At least three of the Manders elements weigh in favor of Eleventh Amendment immunity for Defendants. First, Florida law addressing payment of judgments against certain public employees defines "agency of the state" or "state agency" as including the judicial branch. See Fla. Stat. Ann. § 111.071(3). Florida law also indicates that the court administration of a circuit court--and its employees--are part of the "state courts system." See Fla. Stat. Ann. § 25.382. The first Manders element weighs in favor of Defendants: they are part of the "state courts system," which, as a component of the judicial branch, is a state agency. Second, the State exercises substantial control over Defendants. State court administrators are appointed and terminated by the Chief Judge of the Circuit Court, a state officer who is responsible to the Chief Justice of the Florida Supreme Court, which, as part of the judicial branch, is considered a state agency. See Fla. Stat. Ann. § 111.071(3); Fla.R.Jud.Admin. 2.050(d). Benefiel stated that his salary is paid by the State of Florida, that he participates in the state retirement system, that he receives no compensation from a county or municipality, and that all directives and instructions for fulfilling his role as court administrator come exclusively from the Chief Judge. And Hyadovitz, as assistant court administrator, reports to Benefiel.
Third, the record is inconclusive about whether the Ninth Judicial Circuit derived its funding from the state at the time Plaintiff filed his complaint. Benefiel is paid by the state and participates in the state retirement program. But the record is silent on who pays Hyadovitz's salary. And by a constitutional amendment occurring after Plaintiff filed suit, the State assumed some portions of court system funding previously provided by counties. See Fla. Const. Art. 5, § 14(b), (c). Given that, as the district court stated, "[f]unding for Florida's judicial branch is in flux," we cannot determine on this record whether the third Manders element favors immunity for Defendants. Fourth, the record shows that the state treasury would be responsible for money judgments against Defendants. See Manders, 338 F.3d at 1327 n.51 (noting that, under Supreme Court precedent, "the state treasury factor is a `core concern' of Eleventh Amendment jurisprudence"). Florida has a Risk Management Trust Fund that provides insurance for, among other things, "federal civil rights actions under 42 U.S.C. § 1983 or other similar federal statutes." See Fla. Stat. Ann. § 284.30. This fund covers all state departments and their employees. See Fla. Stat. Ann. § 284.31. As we stated, under Florida law, the judicial branch is a state agency. And the state court system--including employees of the circuit courts--is part of the judicial branch. Thus, the Risk Management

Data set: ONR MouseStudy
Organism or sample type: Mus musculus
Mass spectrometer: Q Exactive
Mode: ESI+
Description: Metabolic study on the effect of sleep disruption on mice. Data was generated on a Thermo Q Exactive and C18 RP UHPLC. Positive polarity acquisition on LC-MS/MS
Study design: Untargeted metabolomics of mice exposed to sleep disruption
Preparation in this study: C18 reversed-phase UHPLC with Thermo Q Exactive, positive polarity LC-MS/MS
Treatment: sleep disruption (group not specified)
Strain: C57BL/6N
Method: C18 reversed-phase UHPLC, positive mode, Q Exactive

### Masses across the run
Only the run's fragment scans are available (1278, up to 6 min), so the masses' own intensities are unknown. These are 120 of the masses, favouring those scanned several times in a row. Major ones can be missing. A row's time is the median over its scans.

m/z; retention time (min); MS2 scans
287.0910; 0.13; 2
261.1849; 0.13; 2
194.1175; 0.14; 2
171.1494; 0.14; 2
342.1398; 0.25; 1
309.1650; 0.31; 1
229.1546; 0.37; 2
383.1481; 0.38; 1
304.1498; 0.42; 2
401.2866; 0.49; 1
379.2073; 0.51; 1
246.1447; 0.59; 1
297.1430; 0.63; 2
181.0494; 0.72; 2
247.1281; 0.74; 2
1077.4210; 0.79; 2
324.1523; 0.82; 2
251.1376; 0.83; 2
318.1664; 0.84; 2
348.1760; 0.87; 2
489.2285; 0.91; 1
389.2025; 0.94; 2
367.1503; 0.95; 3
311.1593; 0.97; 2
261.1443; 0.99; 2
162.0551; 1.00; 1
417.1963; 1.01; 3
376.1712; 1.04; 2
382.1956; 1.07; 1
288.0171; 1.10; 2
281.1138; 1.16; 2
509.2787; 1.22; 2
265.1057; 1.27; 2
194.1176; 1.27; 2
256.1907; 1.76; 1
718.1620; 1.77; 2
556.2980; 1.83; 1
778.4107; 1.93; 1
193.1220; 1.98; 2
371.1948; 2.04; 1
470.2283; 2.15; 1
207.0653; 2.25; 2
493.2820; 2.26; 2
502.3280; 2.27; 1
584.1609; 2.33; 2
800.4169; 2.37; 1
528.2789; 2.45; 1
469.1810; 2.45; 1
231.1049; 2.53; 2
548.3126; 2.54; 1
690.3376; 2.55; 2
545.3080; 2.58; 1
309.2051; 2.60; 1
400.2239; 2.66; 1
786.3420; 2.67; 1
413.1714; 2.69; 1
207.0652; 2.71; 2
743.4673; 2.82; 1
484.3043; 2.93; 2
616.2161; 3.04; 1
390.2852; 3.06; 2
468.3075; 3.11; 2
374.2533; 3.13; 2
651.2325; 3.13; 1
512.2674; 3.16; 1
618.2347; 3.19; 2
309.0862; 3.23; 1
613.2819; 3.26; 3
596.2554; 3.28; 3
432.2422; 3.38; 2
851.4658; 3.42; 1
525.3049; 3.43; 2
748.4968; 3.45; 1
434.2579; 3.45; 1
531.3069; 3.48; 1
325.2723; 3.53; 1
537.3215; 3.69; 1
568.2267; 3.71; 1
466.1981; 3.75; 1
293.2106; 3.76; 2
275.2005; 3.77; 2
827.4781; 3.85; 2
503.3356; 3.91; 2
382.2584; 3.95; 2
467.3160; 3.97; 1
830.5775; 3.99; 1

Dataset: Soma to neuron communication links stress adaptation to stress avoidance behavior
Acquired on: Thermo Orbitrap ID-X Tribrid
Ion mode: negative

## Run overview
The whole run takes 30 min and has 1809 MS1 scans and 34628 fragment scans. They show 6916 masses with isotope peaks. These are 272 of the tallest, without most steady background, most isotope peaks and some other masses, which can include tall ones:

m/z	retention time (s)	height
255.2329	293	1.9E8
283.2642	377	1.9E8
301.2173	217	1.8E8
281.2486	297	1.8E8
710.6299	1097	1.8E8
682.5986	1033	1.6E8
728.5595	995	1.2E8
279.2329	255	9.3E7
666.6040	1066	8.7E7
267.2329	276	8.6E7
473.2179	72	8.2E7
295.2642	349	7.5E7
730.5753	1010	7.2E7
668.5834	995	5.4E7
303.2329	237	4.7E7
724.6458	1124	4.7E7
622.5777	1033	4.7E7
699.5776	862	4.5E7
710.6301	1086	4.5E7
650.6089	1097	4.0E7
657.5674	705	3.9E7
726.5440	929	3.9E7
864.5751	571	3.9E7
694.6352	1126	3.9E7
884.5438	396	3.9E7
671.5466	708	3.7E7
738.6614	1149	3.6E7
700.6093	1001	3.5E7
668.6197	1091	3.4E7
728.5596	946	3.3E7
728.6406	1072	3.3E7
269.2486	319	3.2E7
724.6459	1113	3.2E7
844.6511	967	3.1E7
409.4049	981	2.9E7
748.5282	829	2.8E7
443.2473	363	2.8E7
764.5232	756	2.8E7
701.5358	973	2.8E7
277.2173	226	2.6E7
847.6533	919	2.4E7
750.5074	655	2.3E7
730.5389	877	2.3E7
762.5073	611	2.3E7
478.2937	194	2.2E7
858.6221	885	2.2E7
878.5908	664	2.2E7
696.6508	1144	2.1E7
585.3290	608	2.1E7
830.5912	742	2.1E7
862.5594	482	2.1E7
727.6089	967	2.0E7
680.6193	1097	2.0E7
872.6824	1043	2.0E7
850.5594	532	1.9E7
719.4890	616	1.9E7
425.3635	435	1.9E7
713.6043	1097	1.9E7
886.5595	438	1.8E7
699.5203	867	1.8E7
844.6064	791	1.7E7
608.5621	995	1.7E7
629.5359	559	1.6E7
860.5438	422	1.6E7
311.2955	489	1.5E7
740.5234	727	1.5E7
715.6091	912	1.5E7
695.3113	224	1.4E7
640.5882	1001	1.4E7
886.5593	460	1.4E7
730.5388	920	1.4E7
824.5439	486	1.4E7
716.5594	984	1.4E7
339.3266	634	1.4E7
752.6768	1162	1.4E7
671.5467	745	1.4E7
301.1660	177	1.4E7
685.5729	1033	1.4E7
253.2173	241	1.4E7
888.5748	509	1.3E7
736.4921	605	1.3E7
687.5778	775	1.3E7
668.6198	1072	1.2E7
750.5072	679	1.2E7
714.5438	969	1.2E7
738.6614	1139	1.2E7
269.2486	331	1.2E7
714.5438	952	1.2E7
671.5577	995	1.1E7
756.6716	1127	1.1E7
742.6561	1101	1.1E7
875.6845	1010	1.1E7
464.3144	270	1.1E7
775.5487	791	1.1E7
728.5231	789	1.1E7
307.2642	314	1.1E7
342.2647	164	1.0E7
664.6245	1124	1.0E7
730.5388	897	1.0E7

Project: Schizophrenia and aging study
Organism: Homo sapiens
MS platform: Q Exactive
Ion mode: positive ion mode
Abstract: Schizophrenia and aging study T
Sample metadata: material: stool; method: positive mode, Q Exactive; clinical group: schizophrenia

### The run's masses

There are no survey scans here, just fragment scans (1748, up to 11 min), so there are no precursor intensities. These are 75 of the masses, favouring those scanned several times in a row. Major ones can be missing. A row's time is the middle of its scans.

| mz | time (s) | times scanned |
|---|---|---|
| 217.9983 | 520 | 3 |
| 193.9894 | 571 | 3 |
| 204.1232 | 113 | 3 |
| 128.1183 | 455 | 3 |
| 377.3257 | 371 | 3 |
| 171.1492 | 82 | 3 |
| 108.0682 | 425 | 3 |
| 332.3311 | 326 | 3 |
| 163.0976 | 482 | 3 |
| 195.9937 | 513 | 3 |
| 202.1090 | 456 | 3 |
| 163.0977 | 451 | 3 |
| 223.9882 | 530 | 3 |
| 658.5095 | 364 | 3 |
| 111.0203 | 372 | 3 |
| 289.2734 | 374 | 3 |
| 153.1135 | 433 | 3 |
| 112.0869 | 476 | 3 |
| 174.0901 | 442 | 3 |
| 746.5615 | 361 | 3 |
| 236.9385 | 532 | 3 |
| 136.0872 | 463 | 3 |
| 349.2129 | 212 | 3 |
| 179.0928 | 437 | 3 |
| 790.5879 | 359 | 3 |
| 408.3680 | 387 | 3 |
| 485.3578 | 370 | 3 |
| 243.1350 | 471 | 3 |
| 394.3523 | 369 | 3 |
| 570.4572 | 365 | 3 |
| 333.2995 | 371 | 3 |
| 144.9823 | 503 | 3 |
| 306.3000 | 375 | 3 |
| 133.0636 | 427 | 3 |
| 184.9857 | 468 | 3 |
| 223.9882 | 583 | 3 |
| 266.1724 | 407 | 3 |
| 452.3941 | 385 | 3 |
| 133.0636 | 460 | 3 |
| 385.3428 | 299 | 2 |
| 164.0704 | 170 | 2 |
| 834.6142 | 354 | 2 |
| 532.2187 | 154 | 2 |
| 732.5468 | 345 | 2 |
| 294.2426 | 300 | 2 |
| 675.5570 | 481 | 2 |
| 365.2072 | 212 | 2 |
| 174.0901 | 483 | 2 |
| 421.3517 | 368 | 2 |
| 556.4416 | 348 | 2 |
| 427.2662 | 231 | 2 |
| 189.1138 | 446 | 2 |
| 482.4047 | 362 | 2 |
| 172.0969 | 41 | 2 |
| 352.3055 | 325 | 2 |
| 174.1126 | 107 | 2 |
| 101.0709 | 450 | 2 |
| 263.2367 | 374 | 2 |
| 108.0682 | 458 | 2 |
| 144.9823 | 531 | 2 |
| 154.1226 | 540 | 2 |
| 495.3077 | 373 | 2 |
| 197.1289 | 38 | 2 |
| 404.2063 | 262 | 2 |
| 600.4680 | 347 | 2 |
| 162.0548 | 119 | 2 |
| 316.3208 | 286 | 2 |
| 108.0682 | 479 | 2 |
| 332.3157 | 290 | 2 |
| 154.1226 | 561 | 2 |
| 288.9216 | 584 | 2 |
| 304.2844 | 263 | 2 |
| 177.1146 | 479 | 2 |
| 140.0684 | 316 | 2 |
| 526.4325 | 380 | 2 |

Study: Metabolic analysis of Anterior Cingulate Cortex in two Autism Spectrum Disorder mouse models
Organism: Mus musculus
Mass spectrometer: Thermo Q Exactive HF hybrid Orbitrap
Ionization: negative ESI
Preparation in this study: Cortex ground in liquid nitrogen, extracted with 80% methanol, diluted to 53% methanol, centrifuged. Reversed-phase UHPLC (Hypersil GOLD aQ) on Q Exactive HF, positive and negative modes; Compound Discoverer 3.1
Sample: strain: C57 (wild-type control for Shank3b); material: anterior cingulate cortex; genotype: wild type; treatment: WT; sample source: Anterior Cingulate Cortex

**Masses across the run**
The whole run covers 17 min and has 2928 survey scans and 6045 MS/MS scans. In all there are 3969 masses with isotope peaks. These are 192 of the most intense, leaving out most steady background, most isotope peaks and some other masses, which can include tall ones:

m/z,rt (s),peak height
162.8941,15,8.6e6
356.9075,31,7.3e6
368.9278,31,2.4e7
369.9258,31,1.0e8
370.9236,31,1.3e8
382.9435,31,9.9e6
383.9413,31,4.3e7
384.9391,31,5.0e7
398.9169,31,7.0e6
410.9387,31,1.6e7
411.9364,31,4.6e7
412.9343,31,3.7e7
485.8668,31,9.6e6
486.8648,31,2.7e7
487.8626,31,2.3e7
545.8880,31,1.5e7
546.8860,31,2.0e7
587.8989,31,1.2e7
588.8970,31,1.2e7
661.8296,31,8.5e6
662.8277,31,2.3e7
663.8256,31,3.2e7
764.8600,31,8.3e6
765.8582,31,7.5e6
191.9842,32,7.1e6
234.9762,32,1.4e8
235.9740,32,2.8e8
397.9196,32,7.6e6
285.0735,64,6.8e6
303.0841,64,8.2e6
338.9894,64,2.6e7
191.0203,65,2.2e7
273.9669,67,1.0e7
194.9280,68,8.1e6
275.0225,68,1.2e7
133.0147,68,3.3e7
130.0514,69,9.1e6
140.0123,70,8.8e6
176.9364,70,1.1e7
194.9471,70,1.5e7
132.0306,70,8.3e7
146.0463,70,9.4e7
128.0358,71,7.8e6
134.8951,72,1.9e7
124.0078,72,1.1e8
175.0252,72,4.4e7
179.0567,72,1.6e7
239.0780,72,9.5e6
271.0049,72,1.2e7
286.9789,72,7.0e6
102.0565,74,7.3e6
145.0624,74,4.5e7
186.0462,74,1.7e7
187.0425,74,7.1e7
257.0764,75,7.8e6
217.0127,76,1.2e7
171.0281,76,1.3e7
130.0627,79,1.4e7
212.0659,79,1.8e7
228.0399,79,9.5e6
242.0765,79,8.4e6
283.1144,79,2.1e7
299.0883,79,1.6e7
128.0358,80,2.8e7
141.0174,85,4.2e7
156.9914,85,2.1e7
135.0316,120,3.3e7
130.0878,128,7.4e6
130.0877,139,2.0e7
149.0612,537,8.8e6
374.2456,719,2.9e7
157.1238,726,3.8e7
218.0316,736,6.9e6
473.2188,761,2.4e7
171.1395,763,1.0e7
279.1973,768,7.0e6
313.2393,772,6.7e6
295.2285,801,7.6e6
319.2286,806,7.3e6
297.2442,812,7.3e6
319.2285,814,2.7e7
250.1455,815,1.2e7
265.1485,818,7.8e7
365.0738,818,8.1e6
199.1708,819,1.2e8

Trust Fund would cover circuit court administrators and their staffs. Furthermore, Benefiel and the circuit court's counsel, Robin Berghorn, stated that, in their experience, judgments rendered against the court administrator or his staff would be paid by the State out of the Risk Management Trust Fund. The Manders analysis weighs in favor of Eleventh Amendment immunity for Defendants. The district court's dismissal of Plaintiff's claims for money damages was proper. Plaintiff also challenges the district court's grant of summary judgment in favor of Defendants on his claims for injunctive relief. He argues that Defendants, in denying him access to the Self-Help Center, violated his due process rights by not posting rules against some of the conduct for which he was banned from the Center. Thus, he claims that he was denied meaningful access to the court system. And he contends that his equal protection rights were violated when he was asked to leave the Center and later issued a trespass warning. Plaintiff suggests that, as a pro se litigant, he should be afforded the same status as prisoners. We review a district court's grant of summary judgment de novo; we view the evidence in the light most favorable to the party opposing the motion. Kelley v. Hicks, 400 F.3d 1282, 1284 (11th Cir. 2005). Summary judgment is appropriate